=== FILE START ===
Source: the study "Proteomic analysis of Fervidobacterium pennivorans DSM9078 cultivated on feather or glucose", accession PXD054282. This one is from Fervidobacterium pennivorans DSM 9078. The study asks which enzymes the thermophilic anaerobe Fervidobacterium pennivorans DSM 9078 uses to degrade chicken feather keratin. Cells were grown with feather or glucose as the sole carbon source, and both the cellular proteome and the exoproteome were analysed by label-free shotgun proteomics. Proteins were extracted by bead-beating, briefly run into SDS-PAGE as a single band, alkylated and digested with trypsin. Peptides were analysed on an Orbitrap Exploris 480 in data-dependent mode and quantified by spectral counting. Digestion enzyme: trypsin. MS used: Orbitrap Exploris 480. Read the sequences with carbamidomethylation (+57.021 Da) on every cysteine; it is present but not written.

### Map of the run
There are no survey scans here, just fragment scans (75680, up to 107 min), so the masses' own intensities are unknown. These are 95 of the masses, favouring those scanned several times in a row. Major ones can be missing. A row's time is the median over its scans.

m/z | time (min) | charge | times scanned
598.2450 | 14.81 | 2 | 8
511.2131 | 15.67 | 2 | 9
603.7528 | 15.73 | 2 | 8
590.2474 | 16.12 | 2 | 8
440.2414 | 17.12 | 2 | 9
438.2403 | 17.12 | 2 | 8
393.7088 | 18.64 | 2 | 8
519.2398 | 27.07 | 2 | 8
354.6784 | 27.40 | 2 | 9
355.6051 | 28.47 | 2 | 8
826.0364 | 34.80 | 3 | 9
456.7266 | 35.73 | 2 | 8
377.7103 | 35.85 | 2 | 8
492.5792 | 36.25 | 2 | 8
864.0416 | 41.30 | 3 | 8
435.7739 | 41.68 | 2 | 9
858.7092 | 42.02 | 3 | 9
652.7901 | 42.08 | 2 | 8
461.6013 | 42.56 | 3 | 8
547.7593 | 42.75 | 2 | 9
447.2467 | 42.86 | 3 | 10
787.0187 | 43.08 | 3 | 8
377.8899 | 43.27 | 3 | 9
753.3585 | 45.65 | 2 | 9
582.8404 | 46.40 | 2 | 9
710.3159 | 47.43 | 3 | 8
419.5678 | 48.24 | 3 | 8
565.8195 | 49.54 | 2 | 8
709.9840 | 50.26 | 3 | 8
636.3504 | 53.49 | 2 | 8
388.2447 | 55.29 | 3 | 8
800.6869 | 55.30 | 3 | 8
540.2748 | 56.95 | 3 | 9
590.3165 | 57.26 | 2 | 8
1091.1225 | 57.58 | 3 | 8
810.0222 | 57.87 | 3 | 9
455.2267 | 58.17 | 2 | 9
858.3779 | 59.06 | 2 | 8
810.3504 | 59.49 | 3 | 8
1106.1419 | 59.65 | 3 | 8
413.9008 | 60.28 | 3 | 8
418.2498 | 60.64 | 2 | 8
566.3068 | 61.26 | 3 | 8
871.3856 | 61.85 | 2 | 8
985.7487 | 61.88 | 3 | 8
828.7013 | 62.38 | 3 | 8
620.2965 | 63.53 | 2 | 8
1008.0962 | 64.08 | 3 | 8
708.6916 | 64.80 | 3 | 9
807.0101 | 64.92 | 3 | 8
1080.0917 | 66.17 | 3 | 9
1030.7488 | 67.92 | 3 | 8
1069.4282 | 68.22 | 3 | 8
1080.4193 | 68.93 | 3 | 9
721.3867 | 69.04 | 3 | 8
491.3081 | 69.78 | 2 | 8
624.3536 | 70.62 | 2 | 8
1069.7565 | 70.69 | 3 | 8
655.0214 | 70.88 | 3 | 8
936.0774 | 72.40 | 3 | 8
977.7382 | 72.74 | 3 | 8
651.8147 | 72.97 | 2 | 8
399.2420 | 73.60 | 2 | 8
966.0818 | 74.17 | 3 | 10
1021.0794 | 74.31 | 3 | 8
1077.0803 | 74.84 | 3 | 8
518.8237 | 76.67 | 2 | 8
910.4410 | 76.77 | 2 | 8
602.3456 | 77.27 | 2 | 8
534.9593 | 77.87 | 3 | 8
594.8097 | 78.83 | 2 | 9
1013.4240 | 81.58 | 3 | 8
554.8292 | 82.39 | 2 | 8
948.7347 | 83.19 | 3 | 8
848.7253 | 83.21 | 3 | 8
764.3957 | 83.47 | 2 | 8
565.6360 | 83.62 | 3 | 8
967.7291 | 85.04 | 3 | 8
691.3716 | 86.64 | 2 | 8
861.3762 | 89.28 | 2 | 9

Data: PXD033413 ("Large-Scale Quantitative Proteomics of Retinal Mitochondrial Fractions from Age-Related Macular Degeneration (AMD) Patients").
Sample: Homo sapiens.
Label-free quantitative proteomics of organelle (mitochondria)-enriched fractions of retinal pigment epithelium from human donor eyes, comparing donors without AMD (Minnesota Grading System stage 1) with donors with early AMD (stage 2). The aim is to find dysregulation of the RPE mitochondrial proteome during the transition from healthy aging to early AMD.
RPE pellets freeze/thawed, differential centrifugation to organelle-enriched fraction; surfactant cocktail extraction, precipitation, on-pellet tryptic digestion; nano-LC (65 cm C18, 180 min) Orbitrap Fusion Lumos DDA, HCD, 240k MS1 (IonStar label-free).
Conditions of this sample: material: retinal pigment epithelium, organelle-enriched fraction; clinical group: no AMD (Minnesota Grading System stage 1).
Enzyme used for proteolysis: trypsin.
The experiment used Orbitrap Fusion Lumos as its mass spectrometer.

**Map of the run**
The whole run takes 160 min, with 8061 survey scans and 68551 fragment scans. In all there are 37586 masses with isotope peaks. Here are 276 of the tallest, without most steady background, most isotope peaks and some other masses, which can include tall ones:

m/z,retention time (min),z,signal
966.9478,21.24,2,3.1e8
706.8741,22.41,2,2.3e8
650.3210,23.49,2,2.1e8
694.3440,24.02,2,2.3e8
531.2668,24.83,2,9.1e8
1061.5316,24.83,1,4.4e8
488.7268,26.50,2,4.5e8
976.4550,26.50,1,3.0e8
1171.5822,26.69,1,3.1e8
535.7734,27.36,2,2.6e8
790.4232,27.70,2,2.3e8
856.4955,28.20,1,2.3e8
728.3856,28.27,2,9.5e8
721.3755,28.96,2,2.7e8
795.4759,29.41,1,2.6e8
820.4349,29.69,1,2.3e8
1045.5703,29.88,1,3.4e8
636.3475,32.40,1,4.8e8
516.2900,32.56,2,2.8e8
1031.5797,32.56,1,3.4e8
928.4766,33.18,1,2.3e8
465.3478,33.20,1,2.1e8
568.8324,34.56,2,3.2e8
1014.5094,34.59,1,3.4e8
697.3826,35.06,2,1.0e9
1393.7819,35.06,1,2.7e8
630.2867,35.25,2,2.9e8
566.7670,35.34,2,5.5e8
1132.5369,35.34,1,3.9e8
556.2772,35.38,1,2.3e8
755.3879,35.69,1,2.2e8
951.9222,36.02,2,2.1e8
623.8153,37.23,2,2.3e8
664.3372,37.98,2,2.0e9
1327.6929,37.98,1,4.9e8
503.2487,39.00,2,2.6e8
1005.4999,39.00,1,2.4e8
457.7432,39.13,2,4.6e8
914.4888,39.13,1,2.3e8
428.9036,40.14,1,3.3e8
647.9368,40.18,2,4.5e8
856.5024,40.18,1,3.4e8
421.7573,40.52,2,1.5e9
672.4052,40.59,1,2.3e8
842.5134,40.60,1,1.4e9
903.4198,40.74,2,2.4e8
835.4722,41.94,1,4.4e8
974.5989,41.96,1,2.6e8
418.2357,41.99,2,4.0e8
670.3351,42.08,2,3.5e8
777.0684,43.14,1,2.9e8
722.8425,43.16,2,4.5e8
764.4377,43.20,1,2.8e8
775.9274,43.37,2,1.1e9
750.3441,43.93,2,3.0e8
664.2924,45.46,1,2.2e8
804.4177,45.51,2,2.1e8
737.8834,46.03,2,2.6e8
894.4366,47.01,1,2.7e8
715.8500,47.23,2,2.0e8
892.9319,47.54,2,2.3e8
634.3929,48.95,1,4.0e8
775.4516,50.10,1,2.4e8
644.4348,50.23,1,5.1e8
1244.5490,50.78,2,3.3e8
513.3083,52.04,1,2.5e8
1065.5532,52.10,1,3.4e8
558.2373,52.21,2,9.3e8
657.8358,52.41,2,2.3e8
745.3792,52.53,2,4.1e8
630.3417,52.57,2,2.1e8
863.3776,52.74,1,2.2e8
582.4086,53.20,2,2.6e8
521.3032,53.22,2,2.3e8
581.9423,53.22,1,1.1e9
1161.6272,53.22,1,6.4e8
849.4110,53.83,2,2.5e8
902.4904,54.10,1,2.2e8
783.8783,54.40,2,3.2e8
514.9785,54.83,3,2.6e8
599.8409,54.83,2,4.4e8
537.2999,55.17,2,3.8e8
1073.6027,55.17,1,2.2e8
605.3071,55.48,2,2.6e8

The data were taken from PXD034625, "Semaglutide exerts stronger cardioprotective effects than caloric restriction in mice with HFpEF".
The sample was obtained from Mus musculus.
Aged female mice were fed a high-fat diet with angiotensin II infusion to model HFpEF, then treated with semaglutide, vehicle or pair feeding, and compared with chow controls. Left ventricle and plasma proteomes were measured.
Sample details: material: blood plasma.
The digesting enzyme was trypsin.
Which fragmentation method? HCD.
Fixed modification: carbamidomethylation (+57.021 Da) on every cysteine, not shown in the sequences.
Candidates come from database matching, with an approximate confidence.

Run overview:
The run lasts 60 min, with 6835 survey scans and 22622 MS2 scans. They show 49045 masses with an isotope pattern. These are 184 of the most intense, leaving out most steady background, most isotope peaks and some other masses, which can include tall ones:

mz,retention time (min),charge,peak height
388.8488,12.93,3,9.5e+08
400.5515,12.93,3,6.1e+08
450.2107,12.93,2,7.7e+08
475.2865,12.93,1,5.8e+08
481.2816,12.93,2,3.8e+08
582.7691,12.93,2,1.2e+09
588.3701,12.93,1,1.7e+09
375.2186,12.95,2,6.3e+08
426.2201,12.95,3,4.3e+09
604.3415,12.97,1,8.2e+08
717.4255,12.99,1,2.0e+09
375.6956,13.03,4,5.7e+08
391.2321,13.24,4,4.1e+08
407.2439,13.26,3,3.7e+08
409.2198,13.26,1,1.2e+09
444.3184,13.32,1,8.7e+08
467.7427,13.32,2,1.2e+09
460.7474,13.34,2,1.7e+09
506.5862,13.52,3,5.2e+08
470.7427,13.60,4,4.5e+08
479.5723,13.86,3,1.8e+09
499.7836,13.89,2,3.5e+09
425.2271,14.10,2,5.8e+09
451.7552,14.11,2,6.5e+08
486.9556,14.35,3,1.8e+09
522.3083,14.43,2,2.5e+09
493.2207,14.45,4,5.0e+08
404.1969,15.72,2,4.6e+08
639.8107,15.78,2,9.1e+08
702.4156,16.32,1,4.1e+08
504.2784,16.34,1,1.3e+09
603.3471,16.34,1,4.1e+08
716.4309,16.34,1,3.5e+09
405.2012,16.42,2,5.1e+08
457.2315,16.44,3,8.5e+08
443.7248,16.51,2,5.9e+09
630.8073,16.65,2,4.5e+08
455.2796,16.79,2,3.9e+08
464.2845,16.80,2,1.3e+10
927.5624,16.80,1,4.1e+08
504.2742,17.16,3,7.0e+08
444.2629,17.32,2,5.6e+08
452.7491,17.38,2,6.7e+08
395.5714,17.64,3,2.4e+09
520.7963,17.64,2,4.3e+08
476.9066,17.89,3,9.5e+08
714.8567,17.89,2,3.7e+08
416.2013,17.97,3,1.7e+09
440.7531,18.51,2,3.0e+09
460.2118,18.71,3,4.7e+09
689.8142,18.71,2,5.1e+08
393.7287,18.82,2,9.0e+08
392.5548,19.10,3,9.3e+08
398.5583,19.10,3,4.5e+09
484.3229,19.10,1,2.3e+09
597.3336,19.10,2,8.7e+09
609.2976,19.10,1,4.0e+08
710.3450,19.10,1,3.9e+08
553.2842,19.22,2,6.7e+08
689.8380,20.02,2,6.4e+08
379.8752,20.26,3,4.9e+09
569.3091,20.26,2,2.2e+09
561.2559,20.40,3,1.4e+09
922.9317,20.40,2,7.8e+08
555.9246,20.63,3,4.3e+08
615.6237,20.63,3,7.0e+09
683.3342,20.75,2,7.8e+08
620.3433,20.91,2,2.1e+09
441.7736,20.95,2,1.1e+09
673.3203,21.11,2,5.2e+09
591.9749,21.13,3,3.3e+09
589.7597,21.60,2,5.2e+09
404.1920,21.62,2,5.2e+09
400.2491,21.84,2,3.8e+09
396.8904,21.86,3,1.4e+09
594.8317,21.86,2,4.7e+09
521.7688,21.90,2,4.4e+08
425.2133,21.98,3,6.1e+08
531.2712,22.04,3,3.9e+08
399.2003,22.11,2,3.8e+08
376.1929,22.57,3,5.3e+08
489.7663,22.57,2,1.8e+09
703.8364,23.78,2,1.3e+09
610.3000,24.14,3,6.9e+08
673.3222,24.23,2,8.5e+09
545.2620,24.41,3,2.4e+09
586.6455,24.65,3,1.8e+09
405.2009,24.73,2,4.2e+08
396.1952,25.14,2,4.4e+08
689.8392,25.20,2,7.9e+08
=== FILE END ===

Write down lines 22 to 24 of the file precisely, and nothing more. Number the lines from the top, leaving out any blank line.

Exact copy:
652.7901 | 42.08 | 2 | 8
461.6013 | 42.56 | 3 | 8
547.7593 | 42.75 | 2 | 9